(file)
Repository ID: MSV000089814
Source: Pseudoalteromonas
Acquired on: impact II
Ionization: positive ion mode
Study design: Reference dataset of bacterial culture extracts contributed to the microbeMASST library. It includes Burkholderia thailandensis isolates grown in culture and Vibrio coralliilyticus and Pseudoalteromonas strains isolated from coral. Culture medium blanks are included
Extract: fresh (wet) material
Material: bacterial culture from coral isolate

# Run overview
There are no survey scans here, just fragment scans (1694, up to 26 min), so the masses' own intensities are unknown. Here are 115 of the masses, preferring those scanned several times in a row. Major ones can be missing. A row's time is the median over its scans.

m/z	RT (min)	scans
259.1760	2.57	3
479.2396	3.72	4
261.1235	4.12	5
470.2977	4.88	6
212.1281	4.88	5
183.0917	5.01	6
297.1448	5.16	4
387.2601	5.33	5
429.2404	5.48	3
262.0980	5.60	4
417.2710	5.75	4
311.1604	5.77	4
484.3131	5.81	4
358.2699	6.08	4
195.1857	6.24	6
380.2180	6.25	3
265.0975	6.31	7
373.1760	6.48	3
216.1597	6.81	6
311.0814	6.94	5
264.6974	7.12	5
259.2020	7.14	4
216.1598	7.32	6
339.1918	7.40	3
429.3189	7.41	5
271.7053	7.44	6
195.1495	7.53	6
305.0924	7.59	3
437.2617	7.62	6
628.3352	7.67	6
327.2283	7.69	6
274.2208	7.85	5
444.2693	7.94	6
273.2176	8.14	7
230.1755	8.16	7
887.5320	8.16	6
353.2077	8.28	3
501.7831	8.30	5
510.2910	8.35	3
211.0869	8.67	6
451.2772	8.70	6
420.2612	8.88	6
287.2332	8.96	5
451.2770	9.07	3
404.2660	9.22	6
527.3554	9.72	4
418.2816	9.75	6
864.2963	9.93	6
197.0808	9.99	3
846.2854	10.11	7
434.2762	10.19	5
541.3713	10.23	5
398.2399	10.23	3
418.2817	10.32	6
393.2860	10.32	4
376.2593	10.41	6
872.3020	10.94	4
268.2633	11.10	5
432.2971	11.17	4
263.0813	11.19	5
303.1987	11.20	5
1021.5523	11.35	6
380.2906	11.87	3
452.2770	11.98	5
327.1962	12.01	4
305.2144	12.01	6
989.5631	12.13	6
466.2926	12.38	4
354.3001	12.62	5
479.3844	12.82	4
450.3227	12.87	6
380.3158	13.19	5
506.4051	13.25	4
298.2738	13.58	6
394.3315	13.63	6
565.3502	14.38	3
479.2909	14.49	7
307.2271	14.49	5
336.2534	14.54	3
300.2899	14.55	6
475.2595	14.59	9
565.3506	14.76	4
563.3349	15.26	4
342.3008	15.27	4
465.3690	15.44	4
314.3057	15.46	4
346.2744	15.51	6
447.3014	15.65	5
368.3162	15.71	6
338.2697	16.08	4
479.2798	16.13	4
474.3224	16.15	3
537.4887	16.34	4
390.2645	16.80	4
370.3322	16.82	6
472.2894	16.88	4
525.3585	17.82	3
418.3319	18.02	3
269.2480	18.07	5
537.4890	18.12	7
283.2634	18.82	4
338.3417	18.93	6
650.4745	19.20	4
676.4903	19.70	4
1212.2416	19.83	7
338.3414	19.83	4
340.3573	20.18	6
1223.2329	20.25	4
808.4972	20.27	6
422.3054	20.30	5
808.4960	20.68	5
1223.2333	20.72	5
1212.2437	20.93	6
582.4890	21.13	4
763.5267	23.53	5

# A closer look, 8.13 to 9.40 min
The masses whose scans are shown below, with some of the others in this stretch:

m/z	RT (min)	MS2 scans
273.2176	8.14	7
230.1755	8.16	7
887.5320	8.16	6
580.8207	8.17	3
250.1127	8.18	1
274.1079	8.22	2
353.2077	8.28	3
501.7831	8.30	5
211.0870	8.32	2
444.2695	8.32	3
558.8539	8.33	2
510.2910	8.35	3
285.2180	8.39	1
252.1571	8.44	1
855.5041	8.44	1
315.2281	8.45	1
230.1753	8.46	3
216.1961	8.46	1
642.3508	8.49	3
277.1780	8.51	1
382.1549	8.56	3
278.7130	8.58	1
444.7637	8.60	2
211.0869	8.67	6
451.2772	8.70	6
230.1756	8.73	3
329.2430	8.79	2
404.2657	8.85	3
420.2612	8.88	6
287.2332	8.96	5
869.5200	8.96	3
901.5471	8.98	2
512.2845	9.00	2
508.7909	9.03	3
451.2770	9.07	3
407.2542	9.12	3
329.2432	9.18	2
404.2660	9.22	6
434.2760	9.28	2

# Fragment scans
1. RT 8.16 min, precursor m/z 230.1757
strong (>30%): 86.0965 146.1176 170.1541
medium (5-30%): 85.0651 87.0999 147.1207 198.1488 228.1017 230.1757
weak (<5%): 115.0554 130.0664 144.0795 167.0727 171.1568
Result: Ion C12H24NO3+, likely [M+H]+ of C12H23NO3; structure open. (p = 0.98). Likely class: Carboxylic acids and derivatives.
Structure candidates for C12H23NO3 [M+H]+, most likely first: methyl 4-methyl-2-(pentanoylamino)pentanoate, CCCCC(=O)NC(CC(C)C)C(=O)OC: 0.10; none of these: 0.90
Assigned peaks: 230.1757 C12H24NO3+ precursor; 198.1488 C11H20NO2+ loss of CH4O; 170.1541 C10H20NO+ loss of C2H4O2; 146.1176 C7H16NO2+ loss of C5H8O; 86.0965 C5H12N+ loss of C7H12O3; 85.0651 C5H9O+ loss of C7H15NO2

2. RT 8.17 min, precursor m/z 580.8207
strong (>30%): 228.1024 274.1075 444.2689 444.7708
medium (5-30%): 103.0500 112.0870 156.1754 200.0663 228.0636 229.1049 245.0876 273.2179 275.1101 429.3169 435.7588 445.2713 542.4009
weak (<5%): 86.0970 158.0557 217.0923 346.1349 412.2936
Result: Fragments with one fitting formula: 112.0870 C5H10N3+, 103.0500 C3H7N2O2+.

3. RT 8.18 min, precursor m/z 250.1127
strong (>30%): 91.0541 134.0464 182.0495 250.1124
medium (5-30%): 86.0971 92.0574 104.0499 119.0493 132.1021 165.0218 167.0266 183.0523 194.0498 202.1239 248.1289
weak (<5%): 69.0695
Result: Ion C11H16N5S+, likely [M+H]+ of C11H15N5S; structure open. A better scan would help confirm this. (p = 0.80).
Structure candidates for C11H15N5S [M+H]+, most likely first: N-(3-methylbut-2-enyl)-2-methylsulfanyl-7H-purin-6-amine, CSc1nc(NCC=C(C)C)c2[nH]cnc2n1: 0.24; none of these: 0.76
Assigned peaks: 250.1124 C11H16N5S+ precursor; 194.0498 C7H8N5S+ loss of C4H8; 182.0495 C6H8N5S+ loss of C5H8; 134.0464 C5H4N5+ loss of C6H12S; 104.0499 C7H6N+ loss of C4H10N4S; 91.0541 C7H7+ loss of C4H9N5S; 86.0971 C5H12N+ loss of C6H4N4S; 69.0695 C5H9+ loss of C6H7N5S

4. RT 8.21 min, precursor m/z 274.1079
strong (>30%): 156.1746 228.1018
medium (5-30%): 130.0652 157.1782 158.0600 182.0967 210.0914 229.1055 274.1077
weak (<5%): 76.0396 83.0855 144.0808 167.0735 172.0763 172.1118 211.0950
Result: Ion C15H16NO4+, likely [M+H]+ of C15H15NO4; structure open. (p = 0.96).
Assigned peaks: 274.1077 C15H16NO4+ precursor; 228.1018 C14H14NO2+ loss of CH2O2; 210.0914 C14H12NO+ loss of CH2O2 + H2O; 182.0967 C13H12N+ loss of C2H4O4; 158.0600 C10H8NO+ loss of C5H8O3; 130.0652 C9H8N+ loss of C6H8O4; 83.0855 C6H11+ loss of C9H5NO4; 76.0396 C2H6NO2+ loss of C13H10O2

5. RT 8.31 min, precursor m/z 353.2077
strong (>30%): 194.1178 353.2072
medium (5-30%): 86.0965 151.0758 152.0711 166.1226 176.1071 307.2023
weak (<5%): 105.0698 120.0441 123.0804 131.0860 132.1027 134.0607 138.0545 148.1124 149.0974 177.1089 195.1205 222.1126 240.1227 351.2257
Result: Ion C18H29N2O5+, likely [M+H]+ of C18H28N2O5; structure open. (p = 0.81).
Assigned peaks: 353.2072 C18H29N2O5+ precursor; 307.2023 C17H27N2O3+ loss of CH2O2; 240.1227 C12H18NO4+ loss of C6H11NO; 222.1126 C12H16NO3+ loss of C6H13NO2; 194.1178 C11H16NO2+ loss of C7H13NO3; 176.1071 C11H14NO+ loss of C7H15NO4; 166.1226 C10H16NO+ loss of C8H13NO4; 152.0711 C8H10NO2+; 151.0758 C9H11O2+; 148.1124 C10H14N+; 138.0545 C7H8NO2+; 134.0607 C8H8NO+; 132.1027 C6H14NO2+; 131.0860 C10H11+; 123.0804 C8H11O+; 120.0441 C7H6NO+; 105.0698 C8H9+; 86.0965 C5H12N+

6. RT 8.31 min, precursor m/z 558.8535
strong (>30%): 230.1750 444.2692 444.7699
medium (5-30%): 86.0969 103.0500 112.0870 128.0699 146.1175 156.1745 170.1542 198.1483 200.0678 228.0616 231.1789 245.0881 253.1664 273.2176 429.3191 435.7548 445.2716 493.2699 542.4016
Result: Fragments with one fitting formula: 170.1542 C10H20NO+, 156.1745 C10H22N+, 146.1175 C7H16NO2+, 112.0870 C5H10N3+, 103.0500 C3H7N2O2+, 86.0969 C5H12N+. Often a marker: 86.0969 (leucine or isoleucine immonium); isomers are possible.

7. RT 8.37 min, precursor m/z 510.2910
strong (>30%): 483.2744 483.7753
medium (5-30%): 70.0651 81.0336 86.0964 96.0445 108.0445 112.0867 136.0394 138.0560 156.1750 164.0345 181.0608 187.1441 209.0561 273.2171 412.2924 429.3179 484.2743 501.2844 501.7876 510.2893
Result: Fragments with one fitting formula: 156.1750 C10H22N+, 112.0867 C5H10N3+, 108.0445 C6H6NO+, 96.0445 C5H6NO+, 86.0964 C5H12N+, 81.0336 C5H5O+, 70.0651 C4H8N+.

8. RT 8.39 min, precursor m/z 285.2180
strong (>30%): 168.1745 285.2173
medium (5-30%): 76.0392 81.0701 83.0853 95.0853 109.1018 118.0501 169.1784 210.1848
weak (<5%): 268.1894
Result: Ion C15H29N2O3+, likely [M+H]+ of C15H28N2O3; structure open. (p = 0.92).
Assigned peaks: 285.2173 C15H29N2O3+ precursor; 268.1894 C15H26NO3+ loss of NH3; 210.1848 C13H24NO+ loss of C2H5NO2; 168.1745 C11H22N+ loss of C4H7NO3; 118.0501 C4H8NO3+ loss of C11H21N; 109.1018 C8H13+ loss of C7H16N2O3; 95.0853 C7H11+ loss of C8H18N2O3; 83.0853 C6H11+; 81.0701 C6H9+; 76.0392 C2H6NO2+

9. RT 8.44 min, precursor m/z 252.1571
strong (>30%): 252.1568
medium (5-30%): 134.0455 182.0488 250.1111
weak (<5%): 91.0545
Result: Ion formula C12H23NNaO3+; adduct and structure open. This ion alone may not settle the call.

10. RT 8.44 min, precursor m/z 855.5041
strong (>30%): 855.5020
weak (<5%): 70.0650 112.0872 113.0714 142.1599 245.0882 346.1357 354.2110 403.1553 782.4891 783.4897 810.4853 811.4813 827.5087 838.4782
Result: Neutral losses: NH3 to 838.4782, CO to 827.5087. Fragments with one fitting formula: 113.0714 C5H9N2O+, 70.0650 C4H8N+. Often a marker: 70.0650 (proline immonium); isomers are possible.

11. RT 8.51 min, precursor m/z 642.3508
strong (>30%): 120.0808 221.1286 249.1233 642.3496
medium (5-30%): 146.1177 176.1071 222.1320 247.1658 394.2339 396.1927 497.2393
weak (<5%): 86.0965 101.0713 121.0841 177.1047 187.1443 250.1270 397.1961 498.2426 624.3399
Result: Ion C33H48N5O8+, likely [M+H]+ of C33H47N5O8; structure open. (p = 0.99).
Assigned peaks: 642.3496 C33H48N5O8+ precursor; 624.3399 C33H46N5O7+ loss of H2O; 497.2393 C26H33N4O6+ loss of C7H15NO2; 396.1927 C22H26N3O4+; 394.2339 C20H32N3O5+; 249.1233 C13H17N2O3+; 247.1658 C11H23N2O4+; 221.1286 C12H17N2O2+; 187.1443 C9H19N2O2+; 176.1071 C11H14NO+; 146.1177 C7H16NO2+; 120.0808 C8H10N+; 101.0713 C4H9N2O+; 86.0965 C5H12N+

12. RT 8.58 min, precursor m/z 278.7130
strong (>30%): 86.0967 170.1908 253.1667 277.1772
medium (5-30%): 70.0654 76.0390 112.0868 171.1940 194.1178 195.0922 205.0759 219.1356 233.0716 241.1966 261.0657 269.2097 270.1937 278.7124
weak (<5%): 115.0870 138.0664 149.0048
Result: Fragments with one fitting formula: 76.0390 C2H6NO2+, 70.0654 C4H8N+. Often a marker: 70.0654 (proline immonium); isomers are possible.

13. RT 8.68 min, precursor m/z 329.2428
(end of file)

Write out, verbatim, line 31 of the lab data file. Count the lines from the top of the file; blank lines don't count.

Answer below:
264.6974	7.12	5